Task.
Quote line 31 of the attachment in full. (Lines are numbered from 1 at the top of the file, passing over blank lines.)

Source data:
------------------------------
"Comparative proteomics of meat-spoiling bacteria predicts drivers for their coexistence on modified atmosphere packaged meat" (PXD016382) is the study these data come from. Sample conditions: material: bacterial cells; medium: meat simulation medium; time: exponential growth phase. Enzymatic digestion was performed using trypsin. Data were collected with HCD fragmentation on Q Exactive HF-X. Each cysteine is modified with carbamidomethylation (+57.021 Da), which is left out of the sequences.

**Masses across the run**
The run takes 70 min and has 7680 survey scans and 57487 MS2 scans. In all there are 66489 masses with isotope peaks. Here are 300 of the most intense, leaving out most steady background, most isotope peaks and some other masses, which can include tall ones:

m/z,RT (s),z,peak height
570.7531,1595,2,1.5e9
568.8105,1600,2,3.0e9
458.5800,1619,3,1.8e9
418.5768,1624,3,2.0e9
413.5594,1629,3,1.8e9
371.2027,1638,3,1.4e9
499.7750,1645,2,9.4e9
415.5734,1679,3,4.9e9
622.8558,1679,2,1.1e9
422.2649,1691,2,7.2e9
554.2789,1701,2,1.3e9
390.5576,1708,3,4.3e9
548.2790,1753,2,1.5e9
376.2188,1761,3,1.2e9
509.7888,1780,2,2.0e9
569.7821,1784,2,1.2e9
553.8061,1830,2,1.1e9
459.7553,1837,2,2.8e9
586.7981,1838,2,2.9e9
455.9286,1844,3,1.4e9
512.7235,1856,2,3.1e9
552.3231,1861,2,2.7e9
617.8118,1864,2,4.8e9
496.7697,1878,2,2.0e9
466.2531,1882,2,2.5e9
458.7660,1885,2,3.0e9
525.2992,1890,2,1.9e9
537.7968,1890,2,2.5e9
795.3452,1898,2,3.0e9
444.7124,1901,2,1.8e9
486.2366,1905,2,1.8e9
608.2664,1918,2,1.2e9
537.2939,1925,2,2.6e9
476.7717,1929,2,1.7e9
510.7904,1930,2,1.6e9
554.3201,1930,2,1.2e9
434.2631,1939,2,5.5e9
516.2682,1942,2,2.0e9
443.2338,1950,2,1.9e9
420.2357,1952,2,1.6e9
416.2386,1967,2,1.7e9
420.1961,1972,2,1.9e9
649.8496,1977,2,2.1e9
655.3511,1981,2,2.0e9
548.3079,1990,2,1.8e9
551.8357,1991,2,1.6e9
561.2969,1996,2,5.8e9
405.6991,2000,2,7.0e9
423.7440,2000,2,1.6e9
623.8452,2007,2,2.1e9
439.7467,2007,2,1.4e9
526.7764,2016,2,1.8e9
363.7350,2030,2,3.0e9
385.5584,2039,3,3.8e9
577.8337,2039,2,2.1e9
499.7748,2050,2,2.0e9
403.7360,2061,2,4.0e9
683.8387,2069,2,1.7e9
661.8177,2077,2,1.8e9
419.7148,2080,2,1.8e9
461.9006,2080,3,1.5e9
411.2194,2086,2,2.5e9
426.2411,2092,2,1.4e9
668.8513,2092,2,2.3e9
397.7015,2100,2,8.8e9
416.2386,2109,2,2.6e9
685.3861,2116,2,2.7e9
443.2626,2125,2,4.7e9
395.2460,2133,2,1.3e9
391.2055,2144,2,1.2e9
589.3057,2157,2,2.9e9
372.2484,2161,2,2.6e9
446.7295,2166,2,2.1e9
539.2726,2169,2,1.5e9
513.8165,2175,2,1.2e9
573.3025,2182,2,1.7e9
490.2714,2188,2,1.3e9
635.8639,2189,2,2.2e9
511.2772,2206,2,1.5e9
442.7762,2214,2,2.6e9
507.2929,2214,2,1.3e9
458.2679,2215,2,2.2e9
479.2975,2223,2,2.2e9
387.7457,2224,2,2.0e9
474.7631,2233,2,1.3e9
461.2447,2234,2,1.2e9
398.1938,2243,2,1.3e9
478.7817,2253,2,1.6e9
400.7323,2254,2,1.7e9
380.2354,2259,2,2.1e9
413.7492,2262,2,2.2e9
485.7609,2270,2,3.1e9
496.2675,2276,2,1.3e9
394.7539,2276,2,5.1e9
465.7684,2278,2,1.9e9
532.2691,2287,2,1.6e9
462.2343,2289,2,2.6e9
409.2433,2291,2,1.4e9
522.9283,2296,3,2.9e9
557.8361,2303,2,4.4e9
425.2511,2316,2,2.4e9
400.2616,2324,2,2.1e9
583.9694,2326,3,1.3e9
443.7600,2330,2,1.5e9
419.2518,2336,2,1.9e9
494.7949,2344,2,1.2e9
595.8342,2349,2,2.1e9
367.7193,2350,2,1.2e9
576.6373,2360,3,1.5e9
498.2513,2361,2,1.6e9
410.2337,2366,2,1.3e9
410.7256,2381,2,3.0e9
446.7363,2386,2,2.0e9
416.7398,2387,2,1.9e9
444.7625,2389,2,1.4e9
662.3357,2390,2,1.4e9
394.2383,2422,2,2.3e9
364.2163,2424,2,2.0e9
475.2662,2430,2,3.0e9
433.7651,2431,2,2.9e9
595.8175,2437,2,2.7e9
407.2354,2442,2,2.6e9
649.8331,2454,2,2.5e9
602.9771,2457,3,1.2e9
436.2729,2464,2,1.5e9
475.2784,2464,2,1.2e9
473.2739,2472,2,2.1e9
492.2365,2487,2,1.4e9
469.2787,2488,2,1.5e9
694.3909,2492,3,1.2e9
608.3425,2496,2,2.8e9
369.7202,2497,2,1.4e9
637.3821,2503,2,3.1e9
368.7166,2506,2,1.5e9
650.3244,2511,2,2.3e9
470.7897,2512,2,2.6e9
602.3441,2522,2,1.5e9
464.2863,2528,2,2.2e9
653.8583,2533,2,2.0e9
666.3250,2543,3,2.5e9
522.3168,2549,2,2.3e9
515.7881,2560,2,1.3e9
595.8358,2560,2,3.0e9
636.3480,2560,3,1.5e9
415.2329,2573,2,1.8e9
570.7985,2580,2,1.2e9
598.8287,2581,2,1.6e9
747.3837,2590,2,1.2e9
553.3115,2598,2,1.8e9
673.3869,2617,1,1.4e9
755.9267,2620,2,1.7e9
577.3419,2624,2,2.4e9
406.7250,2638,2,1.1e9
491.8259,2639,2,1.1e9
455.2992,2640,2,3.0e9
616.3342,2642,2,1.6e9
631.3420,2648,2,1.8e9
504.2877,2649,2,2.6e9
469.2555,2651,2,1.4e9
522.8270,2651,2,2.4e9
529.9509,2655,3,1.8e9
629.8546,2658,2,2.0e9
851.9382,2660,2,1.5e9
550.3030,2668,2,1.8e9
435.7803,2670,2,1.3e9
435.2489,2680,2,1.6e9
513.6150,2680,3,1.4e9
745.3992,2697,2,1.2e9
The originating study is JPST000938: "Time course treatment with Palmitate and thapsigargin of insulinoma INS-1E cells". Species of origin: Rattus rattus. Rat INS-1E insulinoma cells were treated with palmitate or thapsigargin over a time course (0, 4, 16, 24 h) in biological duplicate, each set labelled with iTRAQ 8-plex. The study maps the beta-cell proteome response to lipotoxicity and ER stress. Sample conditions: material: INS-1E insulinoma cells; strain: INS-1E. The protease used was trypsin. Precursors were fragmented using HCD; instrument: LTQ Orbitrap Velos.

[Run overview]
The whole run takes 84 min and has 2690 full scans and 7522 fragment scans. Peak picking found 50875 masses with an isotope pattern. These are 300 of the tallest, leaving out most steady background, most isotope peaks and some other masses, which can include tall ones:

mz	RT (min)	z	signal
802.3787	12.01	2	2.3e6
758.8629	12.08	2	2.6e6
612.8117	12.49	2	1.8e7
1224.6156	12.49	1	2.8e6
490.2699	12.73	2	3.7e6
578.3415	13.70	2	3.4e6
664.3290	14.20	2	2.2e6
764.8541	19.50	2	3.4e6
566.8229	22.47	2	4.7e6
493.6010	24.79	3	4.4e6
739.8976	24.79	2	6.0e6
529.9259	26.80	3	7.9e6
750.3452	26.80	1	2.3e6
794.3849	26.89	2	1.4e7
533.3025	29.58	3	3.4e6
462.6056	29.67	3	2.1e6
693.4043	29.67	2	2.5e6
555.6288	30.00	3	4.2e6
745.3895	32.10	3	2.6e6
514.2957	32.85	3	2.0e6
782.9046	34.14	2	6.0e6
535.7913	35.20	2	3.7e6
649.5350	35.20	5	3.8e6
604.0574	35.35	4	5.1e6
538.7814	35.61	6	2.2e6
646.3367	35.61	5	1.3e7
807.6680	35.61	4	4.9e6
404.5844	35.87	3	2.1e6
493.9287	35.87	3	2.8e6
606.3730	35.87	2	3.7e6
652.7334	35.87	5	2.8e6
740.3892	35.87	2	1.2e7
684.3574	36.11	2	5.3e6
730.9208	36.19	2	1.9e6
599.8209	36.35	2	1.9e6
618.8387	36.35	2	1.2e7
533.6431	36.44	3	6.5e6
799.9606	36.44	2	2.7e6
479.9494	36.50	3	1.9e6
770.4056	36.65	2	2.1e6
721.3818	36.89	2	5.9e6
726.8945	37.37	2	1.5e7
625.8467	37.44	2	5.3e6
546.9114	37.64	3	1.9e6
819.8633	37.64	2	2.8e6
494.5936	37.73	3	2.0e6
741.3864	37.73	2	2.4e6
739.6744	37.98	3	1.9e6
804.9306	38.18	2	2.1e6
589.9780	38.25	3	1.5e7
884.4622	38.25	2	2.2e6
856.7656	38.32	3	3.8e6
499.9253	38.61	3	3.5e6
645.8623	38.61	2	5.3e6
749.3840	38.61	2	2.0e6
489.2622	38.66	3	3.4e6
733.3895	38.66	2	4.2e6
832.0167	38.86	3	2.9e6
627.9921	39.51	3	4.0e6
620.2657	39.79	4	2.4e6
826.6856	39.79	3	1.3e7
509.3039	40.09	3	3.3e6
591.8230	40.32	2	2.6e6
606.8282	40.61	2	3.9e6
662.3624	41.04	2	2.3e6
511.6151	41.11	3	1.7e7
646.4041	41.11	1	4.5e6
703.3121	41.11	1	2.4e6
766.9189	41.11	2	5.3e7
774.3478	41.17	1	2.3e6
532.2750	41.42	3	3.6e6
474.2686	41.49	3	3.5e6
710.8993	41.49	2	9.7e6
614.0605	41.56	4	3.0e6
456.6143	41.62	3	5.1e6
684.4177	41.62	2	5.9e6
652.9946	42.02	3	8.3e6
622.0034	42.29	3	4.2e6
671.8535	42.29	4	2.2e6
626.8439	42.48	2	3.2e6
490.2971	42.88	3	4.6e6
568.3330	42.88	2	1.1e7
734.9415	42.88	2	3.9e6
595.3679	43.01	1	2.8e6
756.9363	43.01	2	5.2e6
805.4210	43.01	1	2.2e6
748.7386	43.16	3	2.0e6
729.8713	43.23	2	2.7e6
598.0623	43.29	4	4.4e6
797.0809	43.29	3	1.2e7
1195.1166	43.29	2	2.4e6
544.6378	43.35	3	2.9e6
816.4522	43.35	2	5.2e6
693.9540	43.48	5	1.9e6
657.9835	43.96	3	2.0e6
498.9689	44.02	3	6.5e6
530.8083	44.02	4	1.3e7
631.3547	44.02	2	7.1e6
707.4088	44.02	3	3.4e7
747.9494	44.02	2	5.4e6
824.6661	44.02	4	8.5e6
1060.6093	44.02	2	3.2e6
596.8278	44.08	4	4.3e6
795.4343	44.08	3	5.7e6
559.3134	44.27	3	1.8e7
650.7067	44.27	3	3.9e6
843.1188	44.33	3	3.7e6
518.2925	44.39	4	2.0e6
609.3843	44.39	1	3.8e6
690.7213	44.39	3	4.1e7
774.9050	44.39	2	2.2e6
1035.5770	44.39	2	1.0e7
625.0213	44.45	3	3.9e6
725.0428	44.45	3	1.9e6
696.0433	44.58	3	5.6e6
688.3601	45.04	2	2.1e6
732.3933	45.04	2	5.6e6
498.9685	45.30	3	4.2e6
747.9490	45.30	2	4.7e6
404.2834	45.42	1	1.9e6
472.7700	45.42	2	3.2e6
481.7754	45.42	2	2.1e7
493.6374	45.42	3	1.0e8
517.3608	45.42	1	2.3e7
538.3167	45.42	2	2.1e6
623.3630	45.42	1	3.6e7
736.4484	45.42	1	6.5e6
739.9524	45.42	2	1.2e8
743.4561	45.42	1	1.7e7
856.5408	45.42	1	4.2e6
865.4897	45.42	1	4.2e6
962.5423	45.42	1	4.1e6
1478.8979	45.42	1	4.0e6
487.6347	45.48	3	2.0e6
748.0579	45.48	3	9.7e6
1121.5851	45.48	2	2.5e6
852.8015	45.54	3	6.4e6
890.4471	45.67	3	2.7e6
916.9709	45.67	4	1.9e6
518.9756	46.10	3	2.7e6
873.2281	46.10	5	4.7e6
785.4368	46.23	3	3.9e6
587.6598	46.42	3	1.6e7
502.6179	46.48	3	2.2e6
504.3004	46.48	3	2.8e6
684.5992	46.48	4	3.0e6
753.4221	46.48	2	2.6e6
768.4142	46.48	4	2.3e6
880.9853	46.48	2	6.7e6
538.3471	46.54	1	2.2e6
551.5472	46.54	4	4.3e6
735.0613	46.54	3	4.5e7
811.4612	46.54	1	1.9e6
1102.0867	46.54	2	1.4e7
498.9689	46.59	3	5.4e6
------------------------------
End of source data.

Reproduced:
525.2992,1890,2,1.9e9